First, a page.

Friday, 1 November 2019

Happy No Brexit Day

Well, well. I woke up this morning, looked out of the window, and – surprise! – we’re still in the EU. Instead of a do-or-die Brexit, we’re going to have another general election, our third in just over four years, and this time it’ll be in December – the darkest, coldest, wettest month of the year.

Thank you, Santa Boris, it’s what I had always hoped for as an early Christmas present. What more could we ask than having to troop along to the polling station in pouring rain on a freezing winter evening? Tip: apply for a postal vote. Here’s the link.

In 2015, the Tories under David Cameron won with a 12-seat overall majority in the House of Commons. An overall majority? How very quaint.

In 2017, the Tories under Theresa May failed to win an overall majority. And I don’t need to remind you what happened next. Agony piled upon agony.

So here we go again. And this time, the choice is clearer than ever: if the Tories win with an overall majority, the UK will leave the European Union. If they don’t, it won’t. Probably.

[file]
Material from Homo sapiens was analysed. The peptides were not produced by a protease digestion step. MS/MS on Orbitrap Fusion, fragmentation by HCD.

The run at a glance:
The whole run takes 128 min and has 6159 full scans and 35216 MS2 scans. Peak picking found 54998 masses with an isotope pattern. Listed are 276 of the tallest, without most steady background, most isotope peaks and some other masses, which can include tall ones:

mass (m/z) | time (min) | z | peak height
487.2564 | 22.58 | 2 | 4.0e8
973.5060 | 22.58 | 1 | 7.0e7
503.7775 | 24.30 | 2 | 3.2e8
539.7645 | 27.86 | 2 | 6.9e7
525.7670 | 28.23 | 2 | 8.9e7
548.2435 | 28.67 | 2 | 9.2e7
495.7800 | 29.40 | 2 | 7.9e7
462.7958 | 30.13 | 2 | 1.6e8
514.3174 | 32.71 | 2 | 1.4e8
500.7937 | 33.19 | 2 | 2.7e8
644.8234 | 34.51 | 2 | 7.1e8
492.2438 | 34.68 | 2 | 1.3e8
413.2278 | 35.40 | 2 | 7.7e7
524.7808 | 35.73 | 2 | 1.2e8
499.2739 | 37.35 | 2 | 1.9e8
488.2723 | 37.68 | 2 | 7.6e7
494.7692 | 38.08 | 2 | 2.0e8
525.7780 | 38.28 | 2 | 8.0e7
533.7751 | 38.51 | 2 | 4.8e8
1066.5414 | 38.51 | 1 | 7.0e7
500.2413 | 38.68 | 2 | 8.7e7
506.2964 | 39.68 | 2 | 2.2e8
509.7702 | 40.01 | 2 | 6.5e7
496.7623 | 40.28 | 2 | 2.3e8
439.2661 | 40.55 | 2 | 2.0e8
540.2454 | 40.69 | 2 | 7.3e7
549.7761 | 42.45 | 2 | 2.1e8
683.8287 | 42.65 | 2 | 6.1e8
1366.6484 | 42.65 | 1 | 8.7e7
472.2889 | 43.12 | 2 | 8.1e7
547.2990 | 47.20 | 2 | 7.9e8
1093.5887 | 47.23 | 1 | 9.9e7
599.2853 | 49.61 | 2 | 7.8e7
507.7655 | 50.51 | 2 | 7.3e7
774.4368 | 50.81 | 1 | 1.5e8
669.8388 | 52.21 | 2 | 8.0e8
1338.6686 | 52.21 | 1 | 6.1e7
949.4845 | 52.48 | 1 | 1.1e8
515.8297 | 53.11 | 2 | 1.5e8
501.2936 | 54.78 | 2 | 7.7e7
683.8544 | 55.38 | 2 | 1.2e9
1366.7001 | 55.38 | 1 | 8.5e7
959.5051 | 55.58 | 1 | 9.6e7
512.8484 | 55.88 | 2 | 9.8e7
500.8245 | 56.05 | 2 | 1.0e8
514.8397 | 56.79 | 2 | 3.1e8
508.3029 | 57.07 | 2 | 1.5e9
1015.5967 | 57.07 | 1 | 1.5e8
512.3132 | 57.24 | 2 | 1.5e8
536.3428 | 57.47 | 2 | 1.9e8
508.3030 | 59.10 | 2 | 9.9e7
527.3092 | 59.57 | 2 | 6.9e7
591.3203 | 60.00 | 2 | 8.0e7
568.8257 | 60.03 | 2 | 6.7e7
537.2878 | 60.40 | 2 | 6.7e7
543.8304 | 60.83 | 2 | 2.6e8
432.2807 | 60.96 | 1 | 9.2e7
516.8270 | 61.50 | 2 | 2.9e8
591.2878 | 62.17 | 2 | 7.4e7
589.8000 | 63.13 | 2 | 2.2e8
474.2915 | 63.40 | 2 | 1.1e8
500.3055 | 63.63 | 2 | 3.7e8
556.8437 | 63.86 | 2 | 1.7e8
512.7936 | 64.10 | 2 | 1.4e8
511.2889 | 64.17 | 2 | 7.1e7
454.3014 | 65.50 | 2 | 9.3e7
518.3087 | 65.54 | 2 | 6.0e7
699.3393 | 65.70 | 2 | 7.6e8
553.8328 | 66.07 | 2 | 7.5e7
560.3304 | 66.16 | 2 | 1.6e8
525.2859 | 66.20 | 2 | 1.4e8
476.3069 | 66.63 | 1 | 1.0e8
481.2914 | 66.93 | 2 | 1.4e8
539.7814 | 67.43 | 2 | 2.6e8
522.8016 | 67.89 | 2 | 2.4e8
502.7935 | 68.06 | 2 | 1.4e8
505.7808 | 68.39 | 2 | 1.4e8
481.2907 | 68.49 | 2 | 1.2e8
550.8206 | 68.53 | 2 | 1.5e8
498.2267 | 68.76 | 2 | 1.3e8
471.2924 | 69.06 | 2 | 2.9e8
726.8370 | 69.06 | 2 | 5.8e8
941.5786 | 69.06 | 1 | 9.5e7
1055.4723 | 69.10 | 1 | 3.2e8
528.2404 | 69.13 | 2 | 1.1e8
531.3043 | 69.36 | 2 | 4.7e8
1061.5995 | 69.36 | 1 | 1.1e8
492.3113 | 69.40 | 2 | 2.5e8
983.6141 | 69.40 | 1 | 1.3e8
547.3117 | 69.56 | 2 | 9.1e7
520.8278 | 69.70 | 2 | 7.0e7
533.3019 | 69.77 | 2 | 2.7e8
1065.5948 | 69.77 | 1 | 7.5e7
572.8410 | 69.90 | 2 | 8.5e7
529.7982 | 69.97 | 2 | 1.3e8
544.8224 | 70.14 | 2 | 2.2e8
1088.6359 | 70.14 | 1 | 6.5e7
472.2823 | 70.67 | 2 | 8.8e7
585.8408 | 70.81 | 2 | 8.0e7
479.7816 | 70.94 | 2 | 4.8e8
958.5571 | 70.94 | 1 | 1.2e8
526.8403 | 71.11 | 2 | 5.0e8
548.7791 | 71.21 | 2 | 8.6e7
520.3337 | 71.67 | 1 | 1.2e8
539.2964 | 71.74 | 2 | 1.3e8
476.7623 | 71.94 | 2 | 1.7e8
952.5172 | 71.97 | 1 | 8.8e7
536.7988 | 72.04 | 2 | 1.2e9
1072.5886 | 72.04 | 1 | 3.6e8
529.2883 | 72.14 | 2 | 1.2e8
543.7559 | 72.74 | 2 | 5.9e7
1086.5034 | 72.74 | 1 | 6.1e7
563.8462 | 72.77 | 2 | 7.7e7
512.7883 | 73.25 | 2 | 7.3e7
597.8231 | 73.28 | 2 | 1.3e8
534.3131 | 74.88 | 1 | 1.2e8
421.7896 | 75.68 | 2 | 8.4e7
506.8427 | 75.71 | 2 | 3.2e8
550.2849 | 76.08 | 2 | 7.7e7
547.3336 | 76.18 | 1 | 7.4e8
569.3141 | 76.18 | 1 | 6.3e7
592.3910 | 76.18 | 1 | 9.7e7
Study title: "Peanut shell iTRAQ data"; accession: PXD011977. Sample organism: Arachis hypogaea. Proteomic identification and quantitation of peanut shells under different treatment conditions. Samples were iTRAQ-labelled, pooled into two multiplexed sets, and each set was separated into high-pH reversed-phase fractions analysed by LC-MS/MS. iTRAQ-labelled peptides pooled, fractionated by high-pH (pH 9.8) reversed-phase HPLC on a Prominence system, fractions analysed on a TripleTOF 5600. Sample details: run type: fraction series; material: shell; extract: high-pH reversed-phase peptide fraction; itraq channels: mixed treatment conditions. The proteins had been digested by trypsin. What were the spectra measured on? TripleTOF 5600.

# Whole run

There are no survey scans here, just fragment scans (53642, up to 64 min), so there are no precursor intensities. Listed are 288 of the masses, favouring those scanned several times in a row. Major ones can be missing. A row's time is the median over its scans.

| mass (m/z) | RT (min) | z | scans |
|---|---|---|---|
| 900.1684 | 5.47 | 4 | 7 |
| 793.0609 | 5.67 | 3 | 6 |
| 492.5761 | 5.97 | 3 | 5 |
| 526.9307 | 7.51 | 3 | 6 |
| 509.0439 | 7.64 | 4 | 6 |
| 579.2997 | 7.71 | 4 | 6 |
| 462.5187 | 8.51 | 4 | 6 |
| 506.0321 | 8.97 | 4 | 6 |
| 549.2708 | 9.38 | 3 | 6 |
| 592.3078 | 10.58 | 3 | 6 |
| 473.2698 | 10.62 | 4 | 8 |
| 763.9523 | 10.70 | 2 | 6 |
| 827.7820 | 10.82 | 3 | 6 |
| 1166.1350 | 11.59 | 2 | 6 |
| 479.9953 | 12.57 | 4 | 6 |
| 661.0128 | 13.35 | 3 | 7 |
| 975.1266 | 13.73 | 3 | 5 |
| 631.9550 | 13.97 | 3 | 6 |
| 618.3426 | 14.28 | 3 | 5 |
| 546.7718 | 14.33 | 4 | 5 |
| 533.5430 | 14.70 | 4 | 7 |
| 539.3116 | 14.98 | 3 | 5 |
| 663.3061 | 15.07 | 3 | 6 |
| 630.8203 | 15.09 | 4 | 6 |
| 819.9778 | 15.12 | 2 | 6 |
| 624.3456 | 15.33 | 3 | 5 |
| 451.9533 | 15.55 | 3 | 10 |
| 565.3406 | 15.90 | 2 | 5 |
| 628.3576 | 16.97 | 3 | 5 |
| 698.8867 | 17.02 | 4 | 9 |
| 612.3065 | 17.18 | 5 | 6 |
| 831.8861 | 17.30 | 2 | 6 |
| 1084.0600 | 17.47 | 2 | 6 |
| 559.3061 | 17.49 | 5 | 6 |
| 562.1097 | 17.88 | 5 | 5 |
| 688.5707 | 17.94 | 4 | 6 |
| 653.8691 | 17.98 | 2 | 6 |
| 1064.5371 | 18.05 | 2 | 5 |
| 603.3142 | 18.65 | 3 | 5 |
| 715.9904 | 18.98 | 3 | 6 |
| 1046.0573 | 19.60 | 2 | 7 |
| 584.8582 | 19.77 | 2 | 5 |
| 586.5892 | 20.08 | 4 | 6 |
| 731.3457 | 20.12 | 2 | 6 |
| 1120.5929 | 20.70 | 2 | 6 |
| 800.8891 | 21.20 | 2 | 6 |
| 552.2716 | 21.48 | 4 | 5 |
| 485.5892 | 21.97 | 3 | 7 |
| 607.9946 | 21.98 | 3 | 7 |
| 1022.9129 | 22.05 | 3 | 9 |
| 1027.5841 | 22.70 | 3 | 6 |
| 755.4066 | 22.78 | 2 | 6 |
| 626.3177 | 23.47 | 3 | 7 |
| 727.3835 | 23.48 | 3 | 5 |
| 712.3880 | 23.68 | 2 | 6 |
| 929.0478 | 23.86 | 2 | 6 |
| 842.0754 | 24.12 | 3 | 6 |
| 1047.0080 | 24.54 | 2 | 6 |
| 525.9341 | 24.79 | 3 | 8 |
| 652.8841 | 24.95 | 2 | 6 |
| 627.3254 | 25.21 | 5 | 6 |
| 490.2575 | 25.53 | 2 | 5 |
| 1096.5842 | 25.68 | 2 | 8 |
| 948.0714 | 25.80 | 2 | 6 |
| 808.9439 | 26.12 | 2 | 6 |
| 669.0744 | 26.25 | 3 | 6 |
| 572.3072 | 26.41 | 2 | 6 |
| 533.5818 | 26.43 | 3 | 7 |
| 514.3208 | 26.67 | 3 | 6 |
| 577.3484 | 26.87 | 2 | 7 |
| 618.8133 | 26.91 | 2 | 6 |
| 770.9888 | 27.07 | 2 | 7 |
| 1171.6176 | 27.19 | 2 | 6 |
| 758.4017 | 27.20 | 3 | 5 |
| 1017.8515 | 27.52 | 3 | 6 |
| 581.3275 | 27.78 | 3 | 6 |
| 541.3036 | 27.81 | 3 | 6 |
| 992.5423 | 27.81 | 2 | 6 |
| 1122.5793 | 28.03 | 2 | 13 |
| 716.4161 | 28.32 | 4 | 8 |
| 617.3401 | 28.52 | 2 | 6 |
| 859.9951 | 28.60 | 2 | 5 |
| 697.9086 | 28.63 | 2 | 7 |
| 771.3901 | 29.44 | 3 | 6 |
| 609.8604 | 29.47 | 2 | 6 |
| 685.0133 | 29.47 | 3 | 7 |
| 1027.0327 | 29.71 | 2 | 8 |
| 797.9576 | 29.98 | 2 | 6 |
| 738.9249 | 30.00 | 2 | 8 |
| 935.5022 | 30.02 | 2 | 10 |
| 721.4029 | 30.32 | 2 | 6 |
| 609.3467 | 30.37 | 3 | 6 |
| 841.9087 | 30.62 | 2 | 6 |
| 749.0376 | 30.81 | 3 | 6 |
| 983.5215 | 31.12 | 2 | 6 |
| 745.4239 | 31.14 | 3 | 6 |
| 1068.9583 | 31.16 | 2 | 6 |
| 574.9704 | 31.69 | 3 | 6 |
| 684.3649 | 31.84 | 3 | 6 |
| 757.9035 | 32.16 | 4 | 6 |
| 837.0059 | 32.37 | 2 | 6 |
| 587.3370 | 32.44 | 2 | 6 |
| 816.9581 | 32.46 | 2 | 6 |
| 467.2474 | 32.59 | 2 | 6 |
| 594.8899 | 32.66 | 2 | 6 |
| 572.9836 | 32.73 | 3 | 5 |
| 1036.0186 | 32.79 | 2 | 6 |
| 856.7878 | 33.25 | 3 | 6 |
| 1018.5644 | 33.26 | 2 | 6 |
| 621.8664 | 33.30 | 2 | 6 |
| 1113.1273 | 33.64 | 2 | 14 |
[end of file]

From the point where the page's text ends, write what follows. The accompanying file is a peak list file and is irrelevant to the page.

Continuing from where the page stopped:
Labour are offering a new, better withdrawal deal and then a referendum. If you like their deal, you’ll vote Yes and the UK will leave the EU. If you don’t, you’ll vote No and we’ll stay put. Jeremy Corbyn won’t express a preference.

I know better than to make any predictions, but it is quite possible that no party will win with an overall majority. The agony of a stalemated parliament might well continue. Perhaps MPs will have to start learning the art of compromise, of consensus-building, of reaching out to other parties. All the stuff that Theresa May and Boris Johnson thought was beneath them. For them, tribalism is all – you follow the leader, or you are cast out into the cold.

But here’s what is seriously weird: MPs voted to go for an early election after they had given approval in principle to Mr Johnson’s renegotiated withdrawal agreement. Why? Because the PM was determined not to allow them more than a few days to go through it, line by line. He preferred the risk of an election to the risk of proper scrutiny of the deal.